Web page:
I’ve said it before and I’ll say it again. If you are new to Aikido, attend weapons classes. Why? Because all Aikido techniques have a basis in weapons. If you’re new, the most critical aspect of weapons training that will impact your comfort level with Aikido is kamae. Kamae is not just the way we stand before we do a technique. It is the stance in which we are ready. Ready for whatever comes next. We are focused, and ready to act. When you stand in kamae with a bokken, your sword is drawn. You are committed to action. You mean business. But even if you don’t feel all that focused just yet, holding the weapon will alter your kamae in subtle ways. You will feel more need to put weight in your back leg in order to offset the weight that is projected from your hands. When you lift the bokken and strike, you will also need to push your weight down through your hips to maintain your balance. Maintaining your own balance while upsetting your partner’s balance is how Aikido works.
While our regular classes do include some weapons techniques, spending a full class dedicated to weapons practise will improve your comfort level enormously. You should especially do this if you find weapons forms frustratingly complicated or confusing. Even if you are not new to Aikido (black belts included!) weapons training can still improve your Aikido. It’s a chance to practice beginner’s mind. Pretend you don’t know anything and learn how to move your body differently. Your arms are now three feet longer and can no longer grasp your opponent. How do you make this work for you? Energy flows differently when you have a weapon in your hands. It comes from movement, flow and balance rather than muscle strength.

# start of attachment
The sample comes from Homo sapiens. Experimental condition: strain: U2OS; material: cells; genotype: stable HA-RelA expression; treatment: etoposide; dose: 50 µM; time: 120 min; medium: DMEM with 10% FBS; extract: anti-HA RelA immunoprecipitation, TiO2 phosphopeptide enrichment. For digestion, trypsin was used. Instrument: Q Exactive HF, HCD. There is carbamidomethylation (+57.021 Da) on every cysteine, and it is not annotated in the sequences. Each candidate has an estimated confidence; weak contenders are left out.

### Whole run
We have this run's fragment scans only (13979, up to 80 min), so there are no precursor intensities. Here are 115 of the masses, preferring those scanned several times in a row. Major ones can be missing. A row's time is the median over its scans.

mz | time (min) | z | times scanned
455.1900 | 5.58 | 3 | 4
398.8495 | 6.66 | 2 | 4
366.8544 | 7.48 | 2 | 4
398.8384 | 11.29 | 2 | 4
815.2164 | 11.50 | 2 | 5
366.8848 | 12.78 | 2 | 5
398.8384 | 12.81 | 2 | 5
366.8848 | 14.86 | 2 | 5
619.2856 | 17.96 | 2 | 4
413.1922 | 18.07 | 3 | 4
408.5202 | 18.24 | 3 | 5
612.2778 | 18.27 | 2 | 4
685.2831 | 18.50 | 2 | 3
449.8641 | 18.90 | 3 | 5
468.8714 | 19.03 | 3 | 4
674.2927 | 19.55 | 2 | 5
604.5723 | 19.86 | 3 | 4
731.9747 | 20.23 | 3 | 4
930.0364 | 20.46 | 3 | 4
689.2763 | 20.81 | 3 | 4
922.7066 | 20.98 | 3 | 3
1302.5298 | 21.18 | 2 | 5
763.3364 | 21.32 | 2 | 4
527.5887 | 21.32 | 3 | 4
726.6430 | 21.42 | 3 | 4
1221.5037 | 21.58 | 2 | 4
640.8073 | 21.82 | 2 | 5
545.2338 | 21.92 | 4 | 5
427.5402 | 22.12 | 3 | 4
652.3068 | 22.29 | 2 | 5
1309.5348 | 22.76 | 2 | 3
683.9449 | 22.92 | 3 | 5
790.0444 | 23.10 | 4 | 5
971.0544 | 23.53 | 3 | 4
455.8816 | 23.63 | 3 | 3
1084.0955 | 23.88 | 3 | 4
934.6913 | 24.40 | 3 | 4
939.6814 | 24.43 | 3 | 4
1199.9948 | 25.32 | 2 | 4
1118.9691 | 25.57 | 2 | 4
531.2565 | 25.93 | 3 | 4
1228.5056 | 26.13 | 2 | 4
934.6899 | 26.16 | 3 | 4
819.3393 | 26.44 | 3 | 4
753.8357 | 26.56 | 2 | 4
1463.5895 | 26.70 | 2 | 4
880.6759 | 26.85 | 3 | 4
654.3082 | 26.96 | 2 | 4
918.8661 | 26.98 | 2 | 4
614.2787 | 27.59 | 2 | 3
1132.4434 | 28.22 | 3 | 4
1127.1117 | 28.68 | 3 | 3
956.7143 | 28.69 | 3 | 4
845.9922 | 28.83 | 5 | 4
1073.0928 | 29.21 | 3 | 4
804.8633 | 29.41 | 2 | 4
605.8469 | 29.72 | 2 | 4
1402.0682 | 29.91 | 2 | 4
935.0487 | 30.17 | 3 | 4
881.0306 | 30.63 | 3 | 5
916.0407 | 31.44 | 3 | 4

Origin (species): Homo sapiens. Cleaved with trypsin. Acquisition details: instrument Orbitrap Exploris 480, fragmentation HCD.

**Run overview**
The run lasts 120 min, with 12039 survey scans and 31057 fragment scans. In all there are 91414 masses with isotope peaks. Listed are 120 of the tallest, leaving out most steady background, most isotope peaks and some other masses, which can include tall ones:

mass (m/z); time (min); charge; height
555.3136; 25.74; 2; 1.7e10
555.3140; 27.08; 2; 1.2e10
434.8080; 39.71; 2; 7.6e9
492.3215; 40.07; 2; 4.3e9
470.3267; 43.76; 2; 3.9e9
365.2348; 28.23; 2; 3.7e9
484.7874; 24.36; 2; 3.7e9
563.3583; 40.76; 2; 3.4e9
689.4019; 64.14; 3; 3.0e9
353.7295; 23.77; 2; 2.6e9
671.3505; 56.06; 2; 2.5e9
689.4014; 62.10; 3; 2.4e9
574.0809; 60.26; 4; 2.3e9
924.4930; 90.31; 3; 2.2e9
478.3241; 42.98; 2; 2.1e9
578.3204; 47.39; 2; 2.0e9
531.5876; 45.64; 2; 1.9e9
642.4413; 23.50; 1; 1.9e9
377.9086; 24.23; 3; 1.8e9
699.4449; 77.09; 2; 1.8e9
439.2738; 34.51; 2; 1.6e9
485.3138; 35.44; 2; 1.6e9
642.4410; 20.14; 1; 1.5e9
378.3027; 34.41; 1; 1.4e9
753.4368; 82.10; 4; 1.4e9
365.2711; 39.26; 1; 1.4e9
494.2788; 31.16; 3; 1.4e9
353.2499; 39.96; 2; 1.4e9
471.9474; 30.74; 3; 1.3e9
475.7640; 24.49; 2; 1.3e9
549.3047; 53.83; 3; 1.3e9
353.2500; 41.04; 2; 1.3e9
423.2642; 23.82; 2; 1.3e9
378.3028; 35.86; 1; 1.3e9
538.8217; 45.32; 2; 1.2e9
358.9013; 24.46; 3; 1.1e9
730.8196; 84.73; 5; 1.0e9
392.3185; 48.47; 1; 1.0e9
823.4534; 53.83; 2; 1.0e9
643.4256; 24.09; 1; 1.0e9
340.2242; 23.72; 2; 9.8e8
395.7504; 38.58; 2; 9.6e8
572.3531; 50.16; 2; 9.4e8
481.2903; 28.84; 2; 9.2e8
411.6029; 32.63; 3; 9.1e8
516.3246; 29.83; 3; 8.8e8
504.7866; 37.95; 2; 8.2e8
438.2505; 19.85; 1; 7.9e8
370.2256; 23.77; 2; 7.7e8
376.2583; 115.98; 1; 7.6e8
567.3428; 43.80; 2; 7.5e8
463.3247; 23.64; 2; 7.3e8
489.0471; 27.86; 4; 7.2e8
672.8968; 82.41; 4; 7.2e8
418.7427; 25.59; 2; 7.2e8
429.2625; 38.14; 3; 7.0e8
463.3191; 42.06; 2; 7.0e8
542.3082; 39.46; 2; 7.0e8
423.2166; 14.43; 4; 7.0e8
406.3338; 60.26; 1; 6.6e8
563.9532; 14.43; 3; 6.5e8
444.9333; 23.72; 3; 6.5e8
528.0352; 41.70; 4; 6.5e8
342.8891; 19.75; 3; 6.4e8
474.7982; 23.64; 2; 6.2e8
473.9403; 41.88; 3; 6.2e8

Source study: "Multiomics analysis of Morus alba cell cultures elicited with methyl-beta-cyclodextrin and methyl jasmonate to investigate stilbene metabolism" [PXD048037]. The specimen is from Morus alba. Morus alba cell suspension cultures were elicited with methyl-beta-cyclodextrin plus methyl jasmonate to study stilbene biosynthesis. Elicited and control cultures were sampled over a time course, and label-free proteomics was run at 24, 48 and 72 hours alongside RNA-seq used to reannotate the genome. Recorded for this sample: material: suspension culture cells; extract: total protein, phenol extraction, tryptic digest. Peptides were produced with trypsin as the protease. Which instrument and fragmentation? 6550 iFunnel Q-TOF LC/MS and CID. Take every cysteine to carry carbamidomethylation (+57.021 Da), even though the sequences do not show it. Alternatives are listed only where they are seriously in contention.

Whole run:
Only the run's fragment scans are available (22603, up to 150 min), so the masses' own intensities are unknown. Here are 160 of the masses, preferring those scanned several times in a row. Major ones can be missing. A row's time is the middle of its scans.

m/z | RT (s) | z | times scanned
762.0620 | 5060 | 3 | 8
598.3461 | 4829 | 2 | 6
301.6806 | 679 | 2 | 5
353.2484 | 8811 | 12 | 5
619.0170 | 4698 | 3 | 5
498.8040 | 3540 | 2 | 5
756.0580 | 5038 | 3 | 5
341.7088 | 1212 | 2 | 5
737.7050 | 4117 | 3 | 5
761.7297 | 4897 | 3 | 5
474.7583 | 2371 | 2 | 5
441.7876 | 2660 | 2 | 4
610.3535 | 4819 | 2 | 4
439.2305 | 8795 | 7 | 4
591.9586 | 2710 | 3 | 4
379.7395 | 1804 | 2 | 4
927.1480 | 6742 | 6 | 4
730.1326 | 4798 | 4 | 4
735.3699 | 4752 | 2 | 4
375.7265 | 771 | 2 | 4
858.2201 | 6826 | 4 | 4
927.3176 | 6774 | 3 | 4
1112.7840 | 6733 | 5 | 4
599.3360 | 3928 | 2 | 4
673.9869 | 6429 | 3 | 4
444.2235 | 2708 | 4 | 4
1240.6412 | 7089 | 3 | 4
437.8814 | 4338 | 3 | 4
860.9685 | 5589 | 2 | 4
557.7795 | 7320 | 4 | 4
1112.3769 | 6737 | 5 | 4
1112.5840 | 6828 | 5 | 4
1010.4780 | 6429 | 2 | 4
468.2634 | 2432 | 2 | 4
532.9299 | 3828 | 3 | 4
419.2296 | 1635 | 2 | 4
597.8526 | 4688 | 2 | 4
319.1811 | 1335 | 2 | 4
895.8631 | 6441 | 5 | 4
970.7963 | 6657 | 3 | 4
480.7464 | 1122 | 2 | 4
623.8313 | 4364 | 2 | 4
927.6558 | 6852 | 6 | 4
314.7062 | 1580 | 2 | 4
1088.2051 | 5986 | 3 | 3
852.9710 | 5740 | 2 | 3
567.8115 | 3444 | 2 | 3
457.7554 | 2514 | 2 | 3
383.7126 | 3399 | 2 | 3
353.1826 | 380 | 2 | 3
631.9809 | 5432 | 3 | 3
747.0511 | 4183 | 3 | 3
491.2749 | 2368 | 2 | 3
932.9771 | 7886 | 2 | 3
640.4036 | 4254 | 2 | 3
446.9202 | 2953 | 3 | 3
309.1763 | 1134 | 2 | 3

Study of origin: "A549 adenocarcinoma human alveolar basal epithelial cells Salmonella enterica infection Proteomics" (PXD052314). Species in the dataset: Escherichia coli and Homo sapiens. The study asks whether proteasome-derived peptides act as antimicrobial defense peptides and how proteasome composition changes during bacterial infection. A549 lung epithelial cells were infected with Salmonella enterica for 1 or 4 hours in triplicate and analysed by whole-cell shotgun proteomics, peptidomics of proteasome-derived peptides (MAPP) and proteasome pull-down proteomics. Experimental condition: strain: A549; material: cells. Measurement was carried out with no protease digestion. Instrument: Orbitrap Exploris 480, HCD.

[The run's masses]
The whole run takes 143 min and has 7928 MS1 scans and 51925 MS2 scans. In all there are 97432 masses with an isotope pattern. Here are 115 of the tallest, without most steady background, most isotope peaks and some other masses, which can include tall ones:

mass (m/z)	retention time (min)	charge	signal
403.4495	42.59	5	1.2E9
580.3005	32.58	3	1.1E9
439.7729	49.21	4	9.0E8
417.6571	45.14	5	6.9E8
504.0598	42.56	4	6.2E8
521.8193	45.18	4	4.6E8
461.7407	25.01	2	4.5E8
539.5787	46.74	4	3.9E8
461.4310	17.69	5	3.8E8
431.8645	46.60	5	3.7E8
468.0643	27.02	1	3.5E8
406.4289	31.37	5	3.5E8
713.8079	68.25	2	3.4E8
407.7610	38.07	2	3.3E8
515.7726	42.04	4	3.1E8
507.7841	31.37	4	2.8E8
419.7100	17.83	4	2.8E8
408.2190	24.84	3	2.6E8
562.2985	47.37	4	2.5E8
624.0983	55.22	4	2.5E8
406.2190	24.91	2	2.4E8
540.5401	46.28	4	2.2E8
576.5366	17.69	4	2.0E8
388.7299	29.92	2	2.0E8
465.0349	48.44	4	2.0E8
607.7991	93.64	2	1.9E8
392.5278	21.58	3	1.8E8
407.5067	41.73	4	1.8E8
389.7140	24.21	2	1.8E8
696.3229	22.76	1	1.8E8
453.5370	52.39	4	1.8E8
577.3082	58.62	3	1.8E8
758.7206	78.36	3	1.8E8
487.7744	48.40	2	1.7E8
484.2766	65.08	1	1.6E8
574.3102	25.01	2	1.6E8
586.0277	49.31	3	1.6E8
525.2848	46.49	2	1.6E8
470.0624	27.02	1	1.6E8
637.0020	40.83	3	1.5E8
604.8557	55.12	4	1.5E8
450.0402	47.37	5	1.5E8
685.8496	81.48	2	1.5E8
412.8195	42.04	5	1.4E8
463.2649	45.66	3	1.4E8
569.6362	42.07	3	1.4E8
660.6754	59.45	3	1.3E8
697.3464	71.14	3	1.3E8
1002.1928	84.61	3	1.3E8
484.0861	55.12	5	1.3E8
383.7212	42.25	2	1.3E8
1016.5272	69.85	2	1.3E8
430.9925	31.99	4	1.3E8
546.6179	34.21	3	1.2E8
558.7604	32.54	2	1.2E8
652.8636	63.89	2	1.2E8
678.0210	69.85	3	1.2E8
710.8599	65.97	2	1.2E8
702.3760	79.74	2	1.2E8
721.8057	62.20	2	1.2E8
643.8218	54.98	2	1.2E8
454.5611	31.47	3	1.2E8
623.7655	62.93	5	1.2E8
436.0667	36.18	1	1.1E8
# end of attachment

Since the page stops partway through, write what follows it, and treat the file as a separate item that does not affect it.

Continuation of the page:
I encourage you to make a commitment. Pick a Tuesday or Saturday weapons class and commit to attending for six weeks. Try techniques with bokken, tanto and jo if you can, and most of all, practise, practise, practise!